You can read Team Berenstain – Part 2 by clicking here and Part 3 here

The Berenstain Bears and Baby Makes Five

In The Big Honey Hunt, Brother was called Small Bear.  But after Sister arrived in The Berenstain Bears and the New Baby, Small Bear became Brother Bear.

Published by Random House in 1962.

Another cub was added to the family in The Birds, the Bees, and the Berenstain Bears.

The cover states: “Help Us Name the Baby! Contest details inside.” Published by Random House in 2000.

The title page to “The Birds, the Bees, and the Berenstain Bears” hints that there is a new cub about to arrive!

The story focuses on the experience of Mama’s pregnancy as seen by Sister Bear.  The baby is born at the end of the book.  But Papa and Mama, in their excitement, forget to tell Brother and Sister the new baby’s name or whether it’s a boy or a girl.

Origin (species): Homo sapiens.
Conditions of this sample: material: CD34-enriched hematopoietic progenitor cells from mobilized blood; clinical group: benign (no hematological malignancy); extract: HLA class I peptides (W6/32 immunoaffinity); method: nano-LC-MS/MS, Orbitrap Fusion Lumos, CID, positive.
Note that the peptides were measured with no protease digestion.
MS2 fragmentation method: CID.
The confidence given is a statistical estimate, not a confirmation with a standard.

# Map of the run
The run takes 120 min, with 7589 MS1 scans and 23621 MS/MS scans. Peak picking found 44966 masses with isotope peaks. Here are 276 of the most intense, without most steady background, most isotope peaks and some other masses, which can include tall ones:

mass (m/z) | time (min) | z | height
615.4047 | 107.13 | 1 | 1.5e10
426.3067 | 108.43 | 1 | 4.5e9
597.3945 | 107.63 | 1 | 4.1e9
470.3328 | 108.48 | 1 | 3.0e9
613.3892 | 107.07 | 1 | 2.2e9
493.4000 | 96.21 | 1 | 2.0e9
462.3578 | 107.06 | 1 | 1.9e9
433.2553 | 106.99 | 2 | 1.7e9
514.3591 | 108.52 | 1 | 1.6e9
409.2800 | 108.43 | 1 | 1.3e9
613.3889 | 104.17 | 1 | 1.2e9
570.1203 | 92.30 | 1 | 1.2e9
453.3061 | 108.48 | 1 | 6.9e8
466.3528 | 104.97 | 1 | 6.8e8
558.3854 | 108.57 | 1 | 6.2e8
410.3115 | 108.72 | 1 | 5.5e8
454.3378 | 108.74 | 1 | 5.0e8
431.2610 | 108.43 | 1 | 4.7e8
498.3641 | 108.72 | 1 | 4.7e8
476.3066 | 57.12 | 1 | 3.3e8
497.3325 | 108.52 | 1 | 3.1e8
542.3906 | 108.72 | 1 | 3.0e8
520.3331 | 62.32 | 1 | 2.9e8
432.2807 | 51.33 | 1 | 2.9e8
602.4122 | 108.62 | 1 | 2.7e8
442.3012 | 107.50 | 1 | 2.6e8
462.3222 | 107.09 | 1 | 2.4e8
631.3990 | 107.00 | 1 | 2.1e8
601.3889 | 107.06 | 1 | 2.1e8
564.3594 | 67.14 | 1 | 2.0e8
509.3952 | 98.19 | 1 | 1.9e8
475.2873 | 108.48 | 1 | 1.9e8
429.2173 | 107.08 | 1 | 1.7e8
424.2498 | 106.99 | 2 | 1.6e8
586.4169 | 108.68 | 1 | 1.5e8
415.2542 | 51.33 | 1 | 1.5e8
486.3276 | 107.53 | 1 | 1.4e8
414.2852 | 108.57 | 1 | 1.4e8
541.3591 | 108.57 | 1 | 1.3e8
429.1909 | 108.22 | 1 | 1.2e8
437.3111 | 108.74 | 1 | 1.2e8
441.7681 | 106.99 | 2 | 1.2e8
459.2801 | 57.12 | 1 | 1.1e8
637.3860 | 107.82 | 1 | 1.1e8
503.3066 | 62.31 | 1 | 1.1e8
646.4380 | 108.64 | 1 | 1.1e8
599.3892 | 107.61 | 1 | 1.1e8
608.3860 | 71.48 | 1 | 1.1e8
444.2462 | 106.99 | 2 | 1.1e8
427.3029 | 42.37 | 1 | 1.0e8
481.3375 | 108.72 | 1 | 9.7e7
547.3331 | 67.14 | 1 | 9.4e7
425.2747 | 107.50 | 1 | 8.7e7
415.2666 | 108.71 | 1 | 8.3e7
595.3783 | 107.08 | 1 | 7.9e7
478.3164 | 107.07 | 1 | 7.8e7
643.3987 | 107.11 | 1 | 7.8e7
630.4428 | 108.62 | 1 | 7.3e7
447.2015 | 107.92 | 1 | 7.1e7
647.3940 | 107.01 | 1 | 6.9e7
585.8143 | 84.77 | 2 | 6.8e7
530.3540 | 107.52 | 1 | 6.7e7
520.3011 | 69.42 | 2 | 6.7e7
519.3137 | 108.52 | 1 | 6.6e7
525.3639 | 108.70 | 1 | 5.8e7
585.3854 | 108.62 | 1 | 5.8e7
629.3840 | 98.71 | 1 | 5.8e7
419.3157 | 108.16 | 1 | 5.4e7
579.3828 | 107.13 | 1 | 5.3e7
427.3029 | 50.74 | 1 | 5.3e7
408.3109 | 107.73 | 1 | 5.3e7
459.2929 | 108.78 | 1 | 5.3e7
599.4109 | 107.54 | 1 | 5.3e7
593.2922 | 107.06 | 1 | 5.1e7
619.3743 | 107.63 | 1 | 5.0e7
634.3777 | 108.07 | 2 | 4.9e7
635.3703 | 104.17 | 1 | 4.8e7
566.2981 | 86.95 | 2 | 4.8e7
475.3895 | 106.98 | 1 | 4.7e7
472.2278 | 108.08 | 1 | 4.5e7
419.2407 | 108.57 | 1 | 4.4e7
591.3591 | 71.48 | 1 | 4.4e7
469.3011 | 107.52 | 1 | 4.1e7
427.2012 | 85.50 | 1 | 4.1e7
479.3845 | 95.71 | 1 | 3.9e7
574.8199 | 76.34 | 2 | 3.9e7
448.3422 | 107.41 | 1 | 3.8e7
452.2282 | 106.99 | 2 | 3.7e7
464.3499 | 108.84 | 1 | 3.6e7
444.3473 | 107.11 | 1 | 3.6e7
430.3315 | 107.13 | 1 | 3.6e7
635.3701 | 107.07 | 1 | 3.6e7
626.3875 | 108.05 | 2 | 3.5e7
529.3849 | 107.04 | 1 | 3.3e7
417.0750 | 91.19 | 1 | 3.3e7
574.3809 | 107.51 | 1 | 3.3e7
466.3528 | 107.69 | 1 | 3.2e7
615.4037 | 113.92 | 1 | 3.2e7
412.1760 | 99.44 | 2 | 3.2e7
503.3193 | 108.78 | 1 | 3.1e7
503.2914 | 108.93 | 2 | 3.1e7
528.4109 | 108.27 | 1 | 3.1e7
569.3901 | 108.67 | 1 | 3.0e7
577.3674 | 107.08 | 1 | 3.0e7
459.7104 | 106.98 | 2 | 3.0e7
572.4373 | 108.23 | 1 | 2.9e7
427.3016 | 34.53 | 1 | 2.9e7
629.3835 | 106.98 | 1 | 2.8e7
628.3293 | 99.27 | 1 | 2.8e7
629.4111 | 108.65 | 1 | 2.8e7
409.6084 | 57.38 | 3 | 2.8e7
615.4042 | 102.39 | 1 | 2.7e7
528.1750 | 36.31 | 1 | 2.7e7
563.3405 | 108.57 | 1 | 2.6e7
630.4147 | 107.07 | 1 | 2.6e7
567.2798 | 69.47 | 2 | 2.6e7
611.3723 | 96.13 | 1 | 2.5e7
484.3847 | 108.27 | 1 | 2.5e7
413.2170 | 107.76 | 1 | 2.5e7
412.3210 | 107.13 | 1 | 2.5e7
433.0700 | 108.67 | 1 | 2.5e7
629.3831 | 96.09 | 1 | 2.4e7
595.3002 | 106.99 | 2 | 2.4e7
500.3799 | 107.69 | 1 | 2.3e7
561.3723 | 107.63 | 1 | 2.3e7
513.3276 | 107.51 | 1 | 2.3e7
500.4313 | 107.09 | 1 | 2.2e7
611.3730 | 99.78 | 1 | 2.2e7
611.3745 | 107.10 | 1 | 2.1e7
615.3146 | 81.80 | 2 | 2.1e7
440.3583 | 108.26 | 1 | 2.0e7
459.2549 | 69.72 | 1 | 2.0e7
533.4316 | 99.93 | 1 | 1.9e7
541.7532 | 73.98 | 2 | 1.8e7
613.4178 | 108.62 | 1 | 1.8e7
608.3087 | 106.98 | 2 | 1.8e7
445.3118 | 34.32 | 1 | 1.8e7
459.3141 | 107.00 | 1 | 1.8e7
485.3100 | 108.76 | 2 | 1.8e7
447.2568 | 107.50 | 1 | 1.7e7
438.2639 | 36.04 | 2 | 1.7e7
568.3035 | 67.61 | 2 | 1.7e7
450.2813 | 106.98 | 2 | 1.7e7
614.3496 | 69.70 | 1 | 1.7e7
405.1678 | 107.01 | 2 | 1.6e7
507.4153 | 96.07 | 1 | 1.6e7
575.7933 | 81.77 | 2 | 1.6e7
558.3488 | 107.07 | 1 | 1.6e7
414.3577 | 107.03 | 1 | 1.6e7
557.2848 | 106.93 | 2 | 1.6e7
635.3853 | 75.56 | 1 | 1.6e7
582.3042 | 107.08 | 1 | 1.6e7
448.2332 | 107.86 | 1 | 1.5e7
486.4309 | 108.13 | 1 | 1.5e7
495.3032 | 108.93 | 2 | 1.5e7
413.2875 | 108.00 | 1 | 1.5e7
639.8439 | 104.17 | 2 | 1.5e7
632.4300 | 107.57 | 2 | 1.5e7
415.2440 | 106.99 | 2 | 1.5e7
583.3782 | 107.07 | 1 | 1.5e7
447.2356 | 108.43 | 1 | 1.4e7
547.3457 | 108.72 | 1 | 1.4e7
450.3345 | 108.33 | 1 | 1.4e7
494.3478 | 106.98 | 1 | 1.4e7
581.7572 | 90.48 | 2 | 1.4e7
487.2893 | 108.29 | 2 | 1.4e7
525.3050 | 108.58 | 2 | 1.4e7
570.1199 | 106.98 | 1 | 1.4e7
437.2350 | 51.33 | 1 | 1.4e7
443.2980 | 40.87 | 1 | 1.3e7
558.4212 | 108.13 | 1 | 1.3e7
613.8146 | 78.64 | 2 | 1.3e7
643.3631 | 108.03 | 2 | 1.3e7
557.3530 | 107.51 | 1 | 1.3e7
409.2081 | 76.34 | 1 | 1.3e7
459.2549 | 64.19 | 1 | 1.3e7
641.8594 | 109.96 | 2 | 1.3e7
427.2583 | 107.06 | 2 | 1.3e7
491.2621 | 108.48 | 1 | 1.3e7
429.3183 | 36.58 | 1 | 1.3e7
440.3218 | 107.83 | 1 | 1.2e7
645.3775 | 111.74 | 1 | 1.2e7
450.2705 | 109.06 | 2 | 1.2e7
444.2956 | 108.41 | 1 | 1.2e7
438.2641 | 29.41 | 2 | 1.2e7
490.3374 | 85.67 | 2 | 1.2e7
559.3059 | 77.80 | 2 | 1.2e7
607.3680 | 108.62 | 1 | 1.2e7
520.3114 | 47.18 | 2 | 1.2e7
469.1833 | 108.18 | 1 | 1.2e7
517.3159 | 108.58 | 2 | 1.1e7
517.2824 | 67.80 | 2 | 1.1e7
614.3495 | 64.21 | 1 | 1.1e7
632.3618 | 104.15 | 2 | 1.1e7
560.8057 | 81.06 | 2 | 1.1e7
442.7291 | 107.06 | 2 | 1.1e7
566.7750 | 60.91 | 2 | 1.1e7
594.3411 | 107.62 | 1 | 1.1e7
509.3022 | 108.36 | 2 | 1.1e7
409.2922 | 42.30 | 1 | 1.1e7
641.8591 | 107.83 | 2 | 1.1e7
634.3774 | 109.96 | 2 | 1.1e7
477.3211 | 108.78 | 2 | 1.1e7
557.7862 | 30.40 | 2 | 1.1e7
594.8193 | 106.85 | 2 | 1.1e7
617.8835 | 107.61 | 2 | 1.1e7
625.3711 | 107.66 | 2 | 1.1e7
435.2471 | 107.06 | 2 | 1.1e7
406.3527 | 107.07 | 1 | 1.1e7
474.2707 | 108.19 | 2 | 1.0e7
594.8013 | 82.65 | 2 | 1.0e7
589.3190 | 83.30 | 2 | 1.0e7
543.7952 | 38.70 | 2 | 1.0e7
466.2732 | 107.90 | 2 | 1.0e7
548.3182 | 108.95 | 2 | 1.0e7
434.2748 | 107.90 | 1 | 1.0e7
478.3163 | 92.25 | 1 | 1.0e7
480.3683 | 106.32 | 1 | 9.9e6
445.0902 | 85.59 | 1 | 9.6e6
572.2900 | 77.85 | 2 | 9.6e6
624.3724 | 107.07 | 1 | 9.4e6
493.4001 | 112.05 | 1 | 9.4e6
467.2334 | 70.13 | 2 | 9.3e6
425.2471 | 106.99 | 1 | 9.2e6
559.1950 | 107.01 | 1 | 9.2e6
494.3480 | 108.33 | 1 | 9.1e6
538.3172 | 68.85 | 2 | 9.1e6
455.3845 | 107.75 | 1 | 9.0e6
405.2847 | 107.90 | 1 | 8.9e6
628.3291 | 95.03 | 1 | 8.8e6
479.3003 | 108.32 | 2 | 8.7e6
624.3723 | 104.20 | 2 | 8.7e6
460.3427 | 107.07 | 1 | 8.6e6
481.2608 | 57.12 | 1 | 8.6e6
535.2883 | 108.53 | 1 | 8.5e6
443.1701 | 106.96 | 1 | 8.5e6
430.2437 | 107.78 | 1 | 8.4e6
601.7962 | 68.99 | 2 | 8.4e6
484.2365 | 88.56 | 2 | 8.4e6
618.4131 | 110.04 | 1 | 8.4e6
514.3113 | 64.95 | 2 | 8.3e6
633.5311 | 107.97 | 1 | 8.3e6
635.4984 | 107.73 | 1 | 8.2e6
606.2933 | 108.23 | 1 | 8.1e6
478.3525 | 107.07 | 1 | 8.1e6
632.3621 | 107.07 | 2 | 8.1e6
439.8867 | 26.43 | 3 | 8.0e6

“But what about whether the new baby was a girl or a boy? And what about a name for the new baby? Look inside the back cover and see how you can join the fun and excitement and help name the new baby – and win valuable prizes doing it.”

A contest at the end of the book invited readers to guess whether the baby was a boy or girl and to name the baby.  The winner received a complete library of autographed First Time Books, Berenstain Bears home videos from Columbia TriStar and CD-ROM games from Sound Source Interactive.

Inside back cover featured the contest, prizes, and how to enter.

The Berenstain Bears and Baby Makes Five begins with the results of the contest:  “The Bear family, who lives in the big tree house down a sunny dirt road, has a new member: a baby girl named Honey.  What fun!  What excitement!”

Published by Random House in 2000.

And so, our dear little Honey was born into our Berenstain Bears family!